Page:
Instead we get "Now that conservatives are on the verge of locking down control of the court, they can’t wait for the court to ..."

Forgive me if I doubt that the author has mind-reading powers, and knows just how eager the Court's conservatives are about anything.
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Old September 4, 2018, 12:07 PM   #8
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An "originalist" is a legal scholar who believes that the constitution should be interpreted and administered as the "original" writers intended it to be. It should not be a "living document" that changes meaning with every generation.
That would be wrong

An originalist is someone who interpret the constitution to suit their ends while attempting to chaff and flare under the guise of the term Oringinilist.

Corporations have no standing what so ever in the Constitution but Originalist gave them that based on?

https://www.npr.org/2014/07/28/33528...egal-evolution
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Old September 4, 2018, 12:41 PM   #9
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Corporations have no standing what so ever in the Constitution but Originalist gave them that based on?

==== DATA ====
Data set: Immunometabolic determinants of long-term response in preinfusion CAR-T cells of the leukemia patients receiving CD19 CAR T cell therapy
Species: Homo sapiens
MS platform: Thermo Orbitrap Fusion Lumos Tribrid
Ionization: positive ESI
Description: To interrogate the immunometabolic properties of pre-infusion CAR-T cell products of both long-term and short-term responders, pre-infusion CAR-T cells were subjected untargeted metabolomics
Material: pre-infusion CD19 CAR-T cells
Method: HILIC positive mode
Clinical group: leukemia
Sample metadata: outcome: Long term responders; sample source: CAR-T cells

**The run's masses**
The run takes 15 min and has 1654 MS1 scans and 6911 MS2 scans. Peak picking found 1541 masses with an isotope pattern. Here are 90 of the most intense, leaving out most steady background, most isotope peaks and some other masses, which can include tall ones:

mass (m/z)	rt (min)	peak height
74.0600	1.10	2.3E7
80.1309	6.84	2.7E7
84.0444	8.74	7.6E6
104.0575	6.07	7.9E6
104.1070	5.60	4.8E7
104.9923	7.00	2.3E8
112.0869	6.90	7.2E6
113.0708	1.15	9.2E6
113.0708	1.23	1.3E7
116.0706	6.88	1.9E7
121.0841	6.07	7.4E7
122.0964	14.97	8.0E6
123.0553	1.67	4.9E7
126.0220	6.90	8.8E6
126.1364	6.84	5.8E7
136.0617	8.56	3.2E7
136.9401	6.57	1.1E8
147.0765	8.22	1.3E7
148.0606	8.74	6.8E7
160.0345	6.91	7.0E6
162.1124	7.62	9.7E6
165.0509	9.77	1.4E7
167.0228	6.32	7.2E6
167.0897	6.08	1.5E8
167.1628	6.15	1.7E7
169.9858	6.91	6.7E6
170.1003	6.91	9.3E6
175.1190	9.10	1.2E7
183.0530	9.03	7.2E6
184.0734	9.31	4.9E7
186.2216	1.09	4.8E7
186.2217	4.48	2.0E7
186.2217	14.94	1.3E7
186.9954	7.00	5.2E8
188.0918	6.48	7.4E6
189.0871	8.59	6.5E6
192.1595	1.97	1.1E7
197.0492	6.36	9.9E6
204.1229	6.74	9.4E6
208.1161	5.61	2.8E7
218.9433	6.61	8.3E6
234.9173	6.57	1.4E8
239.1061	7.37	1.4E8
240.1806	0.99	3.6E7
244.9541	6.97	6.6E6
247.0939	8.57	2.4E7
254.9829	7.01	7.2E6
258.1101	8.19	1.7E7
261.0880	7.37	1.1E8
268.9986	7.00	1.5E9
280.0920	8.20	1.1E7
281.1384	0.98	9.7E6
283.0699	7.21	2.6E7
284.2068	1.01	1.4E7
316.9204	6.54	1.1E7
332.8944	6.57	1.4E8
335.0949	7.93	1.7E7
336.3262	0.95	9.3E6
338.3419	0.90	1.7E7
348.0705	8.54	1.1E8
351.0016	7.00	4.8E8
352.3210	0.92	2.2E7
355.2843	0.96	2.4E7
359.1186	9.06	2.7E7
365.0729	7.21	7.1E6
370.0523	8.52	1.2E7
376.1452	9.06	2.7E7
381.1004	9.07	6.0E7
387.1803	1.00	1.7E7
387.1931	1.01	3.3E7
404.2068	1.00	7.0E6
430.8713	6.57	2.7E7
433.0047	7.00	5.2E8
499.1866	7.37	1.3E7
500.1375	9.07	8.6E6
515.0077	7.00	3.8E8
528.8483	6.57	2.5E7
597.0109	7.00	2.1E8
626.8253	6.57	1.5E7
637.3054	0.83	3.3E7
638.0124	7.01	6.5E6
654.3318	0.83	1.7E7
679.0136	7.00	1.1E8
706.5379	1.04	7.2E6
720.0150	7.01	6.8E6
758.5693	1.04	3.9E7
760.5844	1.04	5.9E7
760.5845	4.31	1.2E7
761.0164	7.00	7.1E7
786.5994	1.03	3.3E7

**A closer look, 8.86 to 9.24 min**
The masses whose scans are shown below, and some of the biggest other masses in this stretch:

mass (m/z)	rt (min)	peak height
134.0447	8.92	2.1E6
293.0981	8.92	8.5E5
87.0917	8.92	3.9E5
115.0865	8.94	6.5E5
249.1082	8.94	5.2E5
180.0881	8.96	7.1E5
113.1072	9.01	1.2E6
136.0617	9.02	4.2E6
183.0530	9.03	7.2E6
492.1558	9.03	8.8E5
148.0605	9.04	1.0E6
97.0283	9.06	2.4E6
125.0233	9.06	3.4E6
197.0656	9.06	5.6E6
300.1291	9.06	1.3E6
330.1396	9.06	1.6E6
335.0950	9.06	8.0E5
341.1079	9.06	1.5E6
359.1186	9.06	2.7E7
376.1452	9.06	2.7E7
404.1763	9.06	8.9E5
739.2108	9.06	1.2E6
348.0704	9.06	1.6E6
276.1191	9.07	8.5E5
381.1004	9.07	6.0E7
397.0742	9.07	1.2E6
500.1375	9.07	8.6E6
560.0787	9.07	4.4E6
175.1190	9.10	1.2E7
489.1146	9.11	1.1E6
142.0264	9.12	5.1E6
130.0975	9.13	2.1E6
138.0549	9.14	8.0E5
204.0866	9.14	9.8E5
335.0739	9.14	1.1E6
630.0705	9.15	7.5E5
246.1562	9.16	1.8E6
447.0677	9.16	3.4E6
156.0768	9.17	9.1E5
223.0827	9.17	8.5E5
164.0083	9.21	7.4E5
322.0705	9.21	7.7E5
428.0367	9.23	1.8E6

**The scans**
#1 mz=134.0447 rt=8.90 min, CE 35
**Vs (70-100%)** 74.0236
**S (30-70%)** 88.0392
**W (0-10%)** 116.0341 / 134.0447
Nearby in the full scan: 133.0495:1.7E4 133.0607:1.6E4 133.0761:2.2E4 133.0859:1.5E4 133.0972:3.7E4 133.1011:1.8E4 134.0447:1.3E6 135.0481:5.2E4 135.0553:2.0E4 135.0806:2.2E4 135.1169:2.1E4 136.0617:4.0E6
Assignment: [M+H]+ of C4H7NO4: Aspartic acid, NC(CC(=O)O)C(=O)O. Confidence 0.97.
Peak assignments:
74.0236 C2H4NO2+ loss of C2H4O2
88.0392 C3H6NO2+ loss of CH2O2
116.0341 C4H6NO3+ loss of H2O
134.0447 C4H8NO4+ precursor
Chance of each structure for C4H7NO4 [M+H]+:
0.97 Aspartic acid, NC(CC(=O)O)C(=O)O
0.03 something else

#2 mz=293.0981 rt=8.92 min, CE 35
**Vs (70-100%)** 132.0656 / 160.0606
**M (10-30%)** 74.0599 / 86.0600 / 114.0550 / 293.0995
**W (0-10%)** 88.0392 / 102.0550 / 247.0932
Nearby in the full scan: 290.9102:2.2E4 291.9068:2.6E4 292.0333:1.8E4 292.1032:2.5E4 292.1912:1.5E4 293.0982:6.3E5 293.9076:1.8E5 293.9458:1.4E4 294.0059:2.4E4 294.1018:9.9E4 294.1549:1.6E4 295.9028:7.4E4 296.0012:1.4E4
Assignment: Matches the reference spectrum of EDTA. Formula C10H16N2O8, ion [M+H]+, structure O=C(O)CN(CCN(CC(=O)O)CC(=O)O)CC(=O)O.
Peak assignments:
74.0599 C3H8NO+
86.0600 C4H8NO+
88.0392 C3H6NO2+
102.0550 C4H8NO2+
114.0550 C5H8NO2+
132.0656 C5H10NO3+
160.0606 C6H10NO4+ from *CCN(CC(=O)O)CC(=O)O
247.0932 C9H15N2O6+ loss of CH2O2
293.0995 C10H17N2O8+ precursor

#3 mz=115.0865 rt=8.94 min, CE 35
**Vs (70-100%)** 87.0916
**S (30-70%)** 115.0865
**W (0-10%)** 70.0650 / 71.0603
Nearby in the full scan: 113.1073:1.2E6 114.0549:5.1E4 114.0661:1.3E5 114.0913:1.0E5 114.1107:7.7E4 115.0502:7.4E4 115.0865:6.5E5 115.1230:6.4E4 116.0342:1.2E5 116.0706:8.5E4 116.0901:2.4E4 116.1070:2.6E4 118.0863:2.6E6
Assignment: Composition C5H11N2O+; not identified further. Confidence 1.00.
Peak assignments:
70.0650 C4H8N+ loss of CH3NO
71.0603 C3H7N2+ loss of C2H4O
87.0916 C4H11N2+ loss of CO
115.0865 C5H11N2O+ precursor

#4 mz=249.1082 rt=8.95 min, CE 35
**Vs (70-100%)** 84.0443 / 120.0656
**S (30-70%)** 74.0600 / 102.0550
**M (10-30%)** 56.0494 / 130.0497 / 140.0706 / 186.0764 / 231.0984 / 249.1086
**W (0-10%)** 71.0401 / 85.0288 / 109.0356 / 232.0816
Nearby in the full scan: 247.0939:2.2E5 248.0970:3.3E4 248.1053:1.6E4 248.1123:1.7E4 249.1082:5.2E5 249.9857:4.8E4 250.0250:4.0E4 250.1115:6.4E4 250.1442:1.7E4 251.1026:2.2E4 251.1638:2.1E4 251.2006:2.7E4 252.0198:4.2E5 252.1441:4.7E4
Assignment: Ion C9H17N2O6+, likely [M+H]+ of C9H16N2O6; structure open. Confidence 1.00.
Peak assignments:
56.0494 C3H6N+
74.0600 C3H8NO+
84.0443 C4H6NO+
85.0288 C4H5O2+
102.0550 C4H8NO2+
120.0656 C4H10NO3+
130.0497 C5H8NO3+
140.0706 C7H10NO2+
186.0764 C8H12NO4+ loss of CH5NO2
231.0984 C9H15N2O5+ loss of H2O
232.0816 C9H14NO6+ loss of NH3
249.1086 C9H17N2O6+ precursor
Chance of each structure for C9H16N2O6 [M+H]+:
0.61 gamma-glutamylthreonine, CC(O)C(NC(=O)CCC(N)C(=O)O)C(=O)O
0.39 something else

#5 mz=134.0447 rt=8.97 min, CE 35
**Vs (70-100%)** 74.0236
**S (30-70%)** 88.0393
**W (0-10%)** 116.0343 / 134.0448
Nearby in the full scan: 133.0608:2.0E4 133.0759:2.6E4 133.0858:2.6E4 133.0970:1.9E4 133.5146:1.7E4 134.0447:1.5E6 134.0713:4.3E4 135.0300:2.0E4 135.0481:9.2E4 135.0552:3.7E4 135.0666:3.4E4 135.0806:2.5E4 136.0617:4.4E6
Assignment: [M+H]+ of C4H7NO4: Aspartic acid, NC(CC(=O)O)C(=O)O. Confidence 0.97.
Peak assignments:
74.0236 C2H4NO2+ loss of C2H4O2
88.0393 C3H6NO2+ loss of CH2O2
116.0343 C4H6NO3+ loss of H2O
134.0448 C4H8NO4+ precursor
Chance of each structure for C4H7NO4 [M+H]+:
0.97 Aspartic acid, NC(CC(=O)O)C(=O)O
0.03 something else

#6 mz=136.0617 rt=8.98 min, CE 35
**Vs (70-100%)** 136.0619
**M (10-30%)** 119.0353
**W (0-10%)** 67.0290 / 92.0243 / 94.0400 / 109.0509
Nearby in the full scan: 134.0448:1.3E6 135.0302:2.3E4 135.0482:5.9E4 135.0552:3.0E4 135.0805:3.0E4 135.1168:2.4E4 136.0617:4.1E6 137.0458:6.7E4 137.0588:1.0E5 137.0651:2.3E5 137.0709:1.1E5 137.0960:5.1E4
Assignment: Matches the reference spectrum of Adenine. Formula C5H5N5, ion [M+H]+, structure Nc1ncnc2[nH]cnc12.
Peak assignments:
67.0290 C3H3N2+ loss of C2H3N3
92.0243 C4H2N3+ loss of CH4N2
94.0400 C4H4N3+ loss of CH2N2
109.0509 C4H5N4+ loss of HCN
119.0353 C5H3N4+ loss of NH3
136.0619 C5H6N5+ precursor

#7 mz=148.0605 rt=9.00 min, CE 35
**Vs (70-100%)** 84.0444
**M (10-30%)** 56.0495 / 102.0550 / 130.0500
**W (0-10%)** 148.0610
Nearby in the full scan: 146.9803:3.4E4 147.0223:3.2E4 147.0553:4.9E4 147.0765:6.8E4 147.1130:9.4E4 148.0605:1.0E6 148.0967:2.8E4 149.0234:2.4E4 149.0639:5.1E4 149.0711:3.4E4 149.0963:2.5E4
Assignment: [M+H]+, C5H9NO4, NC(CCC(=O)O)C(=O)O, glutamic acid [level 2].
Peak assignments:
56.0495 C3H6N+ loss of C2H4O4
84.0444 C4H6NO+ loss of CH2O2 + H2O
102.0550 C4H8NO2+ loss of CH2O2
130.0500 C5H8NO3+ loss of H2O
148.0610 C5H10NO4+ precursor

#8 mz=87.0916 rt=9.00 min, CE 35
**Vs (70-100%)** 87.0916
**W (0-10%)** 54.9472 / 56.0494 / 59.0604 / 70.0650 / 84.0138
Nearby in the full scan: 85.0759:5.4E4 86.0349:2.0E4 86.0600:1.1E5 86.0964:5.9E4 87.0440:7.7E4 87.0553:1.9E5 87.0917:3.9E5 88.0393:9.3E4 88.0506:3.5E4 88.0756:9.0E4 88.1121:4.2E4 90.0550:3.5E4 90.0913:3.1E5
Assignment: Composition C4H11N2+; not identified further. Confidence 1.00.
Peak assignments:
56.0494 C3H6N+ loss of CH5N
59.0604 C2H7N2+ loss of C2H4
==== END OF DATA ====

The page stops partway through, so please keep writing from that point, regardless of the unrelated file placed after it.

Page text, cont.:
The 1st Am.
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Old September 4, 2018, 05:07 PM   #10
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Quote:
Originally Posted by Ben Dover
An "originalist" is a legal scholar who believes that the constitution should be interpreted and administered as the "original" writers intended it to be. It should not be a "living document" that changes meaning with every generation.

So far, I see no good reason to distrust Kavanaugh. Read a few of the opinions written by Breyer, Sotomayer, Ginsberg and Kagan.

Compared to them, Kavanaugh will look like a gift from G-d.
Kavanaugh may look good on the 2A, but IMHO he hasn't looked very good on the 1A. I would have preferred a nominee who is truly a strict constructionist -- and I'm not sure if "originalist" and "strict constructionist" are one and the same.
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Old September 4, 2018, 07:05 PM   #11
Bartholomew Roberts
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Quote:
Originally Posted by RC20